Gregory C. Sarkisian, D.O.
- Minimally Invasive Joint Replacement
- General Orthopaedics
- Minimally Invasive Rotator Cuff Repair
- Acl Reconstruction
Gregory C. Sarkisian, D.O. is a board certified orthopaedic surgeon specializing in the surgical management of orthopaedic conditions and sports related injuries.
A recognized leader in orthopaedics, Dr. Sarkisian earned his Doctor of Osteopathic Medicine degree from Ohio University College of Osteopathic Medicine. He is President of Precision Orthopaedic Specialties Inc. where he treats patients with an emphasis on arthroscopic joint surgery, total joint replacements, fracture care, and general orthopaedics.
Always eager to provide patients the best in the latest surgical techniques, Dr. Sarkisian has been trained in minimally invasive surgery, including total hip and knee replacements and minimally invasive arthroscopic shoulder and knee procedures.
Dr. Sarkisian is accepting new patients at Precision’s Chardon and Middlefield Offices.
My Knees Hurt – by Dr. Gregory Sarkisian
Many of us experience knee pain throughout our adult lives which is often activity dependent. The more active we are, the more apt we are to experience pain. Life’s excessive mileage can lead to wear and tear of the knee joint. Knee pain can be due to recent injury or may be related to a remote injury or prior knee surgery. Whatever the cause, knee pain can become debilitating.
If your knee pain is due to activity, modify your lifestyle to accommodate your discomfort. Certain exercises like jogging or aerobics may need to be changed to lower impact activities such as swimming, biking or walking. Changing to low impact activities reduces the stress on the joint which can decrease knee pain. Also, taking an over the counter anti-inflammatory medication such as Ibuprofen can be helpful to decrease inflammation from injury and/or arthritis.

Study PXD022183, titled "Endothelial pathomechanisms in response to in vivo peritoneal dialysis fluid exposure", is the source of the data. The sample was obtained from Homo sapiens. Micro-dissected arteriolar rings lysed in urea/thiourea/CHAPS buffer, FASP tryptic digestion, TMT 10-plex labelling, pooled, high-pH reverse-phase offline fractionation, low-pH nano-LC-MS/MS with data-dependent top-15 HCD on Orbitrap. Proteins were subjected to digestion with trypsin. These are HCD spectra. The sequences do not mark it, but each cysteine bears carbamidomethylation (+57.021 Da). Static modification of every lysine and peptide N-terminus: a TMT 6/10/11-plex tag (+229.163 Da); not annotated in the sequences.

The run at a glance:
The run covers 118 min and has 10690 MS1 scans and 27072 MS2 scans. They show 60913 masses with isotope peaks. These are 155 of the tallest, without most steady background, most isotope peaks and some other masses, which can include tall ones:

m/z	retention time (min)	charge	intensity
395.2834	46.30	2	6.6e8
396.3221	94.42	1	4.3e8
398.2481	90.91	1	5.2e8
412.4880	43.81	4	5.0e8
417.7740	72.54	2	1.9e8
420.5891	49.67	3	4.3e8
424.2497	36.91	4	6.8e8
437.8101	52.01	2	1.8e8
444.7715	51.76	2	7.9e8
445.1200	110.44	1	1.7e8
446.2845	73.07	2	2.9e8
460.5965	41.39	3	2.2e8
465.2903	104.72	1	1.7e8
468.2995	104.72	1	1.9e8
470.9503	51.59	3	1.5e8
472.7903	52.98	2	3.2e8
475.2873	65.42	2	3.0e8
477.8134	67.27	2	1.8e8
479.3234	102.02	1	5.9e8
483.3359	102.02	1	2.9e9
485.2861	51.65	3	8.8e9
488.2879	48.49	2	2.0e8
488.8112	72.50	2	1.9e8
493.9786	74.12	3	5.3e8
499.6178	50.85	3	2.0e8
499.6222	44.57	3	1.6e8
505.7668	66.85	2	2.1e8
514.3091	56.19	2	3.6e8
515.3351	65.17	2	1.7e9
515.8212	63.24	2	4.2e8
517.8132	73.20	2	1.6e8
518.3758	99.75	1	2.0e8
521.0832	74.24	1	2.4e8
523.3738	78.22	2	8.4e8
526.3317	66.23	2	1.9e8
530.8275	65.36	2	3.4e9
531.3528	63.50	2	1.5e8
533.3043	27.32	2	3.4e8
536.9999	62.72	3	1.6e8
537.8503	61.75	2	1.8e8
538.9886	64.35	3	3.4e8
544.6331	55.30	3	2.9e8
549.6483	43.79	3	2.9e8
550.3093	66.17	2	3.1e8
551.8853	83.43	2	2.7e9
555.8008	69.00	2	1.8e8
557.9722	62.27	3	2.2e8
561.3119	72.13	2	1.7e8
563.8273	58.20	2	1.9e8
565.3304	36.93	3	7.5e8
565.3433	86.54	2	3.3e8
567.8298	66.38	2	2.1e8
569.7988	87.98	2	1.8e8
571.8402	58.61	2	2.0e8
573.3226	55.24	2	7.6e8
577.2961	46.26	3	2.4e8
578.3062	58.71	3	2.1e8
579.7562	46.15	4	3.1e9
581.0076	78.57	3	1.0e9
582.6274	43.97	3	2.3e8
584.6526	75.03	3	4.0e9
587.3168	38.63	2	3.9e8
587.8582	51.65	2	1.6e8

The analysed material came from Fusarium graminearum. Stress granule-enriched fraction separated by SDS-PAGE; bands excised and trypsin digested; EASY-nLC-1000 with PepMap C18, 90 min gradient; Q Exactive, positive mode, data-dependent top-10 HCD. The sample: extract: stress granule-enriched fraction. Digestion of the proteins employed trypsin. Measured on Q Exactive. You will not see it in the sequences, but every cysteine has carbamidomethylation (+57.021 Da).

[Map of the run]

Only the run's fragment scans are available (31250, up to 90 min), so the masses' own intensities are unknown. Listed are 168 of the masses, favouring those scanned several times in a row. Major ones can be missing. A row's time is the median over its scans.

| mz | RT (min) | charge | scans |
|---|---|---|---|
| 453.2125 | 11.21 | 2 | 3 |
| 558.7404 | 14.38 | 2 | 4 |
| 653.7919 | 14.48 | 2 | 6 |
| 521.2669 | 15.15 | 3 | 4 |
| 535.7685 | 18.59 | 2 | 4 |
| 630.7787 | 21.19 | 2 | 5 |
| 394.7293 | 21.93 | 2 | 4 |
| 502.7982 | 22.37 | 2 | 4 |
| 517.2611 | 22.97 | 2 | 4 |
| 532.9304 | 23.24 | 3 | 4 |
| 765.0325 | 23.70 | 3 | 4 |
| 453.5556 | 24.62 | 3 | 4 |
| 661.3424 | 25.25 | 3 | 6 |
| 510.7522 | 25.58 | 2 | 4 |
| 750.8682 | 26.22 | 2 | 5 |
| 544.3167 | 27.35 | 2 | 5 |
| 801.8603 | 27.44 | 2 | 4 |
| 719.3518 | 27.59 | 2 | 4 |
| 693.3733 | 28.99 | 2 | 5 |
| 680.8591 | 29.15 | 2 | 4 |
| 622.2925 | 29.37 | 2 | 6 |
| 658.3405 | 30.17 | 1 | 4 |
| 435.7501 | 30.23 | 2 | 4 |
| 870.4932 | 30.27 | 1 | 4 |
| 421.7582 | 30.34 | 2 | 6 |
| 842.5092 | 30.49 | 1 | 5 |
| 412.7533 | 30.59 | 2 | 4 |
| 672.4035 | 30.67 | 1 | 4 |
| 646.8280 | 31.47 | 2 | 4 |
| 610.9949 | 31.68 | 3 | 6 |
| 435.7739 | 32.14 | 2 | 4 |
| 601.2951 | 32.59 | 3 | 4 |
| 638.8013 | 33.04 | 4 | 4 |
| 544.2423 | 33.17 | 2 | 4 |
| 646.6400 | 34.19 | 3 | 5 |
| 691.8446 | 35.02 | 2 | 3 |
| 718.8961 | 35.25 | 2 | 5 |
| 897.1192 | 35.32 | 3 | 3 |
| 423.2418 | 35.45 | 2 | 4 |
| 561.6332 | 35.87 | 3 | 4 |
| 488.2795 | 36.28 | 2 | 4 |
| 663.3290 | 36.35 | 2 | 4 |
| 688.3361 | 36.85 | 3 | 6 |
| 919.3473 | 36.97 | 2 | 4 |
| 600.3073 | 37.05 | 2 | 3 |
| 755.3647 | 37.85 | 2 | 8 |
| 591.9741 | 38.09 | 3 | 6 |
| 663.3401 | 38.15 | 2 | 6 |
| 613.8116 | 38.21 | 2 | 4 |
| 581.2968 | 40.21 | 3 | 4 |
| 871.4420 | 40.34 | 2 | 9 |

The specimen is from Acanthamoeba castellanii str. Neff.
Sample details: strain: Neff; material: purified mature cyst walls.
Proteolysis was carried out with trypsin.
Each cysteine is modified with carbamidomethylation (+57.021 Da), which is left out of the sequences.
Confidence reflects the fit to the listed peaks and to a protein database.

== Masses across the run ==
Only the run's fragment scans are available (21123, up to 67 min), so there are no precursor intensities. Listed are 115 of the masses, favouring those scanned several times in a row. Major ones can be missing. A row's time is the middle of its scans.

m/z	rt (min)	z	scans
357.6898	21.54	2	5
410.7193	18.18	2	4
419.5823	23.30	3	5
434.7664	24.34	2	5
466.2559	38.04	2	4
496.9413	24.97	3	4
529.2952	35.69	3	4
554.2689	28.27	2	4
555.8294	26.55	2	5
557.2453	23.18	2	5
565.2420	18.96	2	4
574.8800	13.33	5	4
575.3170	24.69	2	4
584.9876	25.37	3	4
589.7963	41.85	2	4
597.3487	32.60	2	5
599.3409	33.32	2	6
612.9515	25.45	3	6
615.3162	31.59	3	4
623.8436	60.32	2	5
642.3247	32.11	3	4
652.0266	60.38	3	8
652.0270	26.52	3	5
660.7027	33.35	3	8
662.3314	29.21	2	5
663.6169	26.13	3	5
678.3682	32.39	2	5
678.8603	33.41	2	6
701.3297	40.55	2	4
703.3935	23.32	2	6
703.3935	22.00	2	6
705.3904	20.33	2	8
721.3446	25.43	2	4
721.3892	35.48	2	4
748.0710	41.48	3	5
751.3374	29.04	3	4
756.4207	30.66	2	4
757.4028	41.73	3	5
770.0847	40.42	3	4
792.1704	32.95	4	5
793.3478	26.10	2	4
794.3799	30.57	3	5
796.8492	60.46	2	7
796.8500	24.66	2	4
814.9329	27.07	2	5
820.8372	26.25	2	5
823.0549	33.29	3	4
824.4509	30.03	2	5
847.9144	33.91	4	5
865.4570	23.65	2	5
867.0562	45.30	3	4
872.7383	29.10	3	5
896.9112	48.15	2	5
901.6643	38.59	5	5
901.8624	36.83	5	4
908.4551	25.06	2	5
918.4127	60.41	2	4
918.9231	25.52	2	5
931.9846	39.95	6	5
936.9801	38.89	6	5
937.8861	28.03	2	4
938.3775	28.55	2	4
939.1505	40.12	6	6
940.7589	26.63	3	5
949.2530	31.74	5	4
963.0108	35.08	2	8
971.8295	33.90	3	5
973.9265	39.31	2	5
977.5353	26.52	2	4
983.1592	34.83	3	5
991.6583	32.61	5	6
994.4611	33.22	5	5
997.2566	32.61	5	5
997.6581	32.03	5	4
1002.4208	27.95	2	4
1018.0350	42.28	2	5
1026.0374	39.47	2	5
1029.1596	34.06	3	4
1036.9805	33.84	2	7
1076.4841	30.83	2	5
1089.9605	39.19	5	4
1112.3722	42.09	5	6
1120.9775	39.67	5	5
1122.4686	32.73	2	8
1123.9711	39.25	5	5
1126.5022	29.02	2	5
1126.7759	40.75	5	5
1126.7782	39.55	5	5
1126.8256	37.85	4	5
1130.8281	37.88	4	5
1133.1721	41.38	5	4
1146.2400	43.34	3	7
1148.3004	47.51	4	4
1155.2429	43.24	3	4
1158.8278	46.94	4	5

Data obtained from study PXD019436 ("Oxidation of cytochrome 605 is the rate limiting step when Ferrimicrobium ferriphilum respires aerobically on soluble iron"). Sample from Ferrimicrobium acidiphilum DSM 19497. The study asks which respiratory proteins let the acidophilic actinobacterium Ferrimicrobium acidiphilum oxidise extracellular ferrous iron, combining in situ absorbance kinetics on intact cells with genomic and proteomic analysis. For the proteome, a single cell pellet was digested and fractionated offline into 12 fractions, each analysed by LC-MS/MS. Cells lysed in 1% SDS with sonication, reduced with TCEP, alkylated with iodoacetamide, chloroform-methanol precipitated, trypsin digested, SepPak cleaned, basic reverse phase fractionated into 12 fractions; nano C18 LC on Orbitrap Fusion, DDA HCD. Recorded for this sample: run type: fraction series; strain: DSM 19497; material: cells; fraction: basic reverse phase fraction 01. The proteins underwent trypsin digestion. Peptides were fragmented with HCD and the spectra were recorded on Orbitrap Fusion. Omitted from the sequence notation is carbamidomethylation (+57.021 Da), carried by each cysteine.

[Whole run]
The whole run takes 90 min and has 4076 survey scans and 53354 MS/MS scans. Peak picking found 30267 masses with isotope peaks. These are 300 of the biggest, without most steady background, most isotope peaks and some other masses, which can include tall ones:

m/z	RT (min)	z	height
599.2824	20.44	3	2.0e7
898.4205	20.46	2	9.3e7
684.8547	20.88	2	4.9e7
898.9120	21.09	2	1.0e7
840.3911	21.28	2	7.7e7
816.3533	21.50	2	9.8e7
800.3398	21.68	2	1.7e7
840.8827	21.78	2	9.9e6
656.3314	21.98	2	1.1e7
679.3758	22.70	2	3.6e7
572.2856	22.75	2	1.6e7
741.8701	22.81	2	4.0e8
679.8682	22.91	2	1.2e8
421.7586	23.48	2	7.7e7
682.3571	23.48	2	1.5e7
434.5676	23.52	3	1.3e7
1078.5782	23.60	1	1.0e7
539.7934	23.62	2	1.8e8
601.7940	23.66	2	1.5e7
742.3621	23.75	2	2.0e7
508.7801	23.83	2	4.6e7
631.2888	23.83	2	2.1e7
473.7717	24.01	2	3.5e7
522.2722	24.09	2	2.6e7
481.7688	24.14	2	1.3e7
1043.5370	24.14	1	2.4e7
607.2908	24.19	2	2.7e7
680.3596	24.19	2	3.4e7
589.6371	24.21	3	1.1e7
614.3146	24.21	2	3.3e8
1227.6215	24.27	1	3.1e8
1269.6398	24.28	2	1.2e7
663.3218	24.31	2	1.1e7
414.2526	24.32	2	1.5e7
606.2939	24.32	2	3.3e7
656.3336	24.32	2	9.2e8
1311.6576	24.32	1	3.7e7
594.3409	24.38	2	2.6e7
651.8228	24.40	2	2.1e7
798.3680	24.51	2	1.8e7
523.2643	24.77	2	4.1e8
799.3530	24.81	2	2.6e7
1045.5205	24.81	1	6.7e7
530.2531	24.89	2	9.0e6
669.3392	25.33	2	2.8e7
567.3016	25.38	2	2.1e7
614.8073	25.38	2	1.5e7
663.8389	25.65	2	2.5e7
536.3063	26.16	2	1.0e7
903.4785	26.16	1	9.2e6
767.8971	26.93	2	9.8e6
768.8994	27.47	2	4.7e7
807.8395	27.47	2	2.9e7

Certain instances may warrant seeing your physician. Persistent swelling in the knee, a sensation of “locking”, the inability to fully bend or straighten the knee, or a feeling of instability during activity, may be signs of possible internal damage, involving a ligament or cartilage. These injuries may require arthroscopic intervention. Arthroscopy is a simple procedure which is done in the hospital as an outpatient. Instruments, including a small camera, are inserted through small incisions / portals into the joint. Cartilage and/or ligament damage can be corrected using this technique.
If knee pain is secondary to advanced arthritis, there are conservative treatment options available. Some are natural measures which can help arthritic knees, such as glucosamine and chondroitin sulfate, MSM, shark cartilage, and a relatively new preparation which is called hyaluronic acid. Although these may not help all people, they have minimal side effects and can offer relief for many looking for over the counter options.
If home remedies do not offer relief, there are other non-surgical options your physician can offer. Bracing may remove pressure from the arthritic joint offering relief and allowing you to be more active. Also, a series of gel (hyaluronic acid) injections is a method of introducing a lubricating nutritional supplement to the knee which may offer pain relief for up to a year.
Finally, if conservative efforts fail and arthritic pain continues to worsen, even while at rest, consider total joint replacement. Newer, minimally invasive techniques offer much smaller incisions, a shorter stay in the hospital (2 or 3 days) and a quicker recovery. Under certain conditions, knee replacement surgery can now be performed as an outpatient procedure, with patients returning home the day of the surgery.
If your knees are aching, try conservative treatments. See if they offer relief. If your symptoms persist or worsen, call your doctor. Getting back to normal activity with pain-free knees could be just around the corner.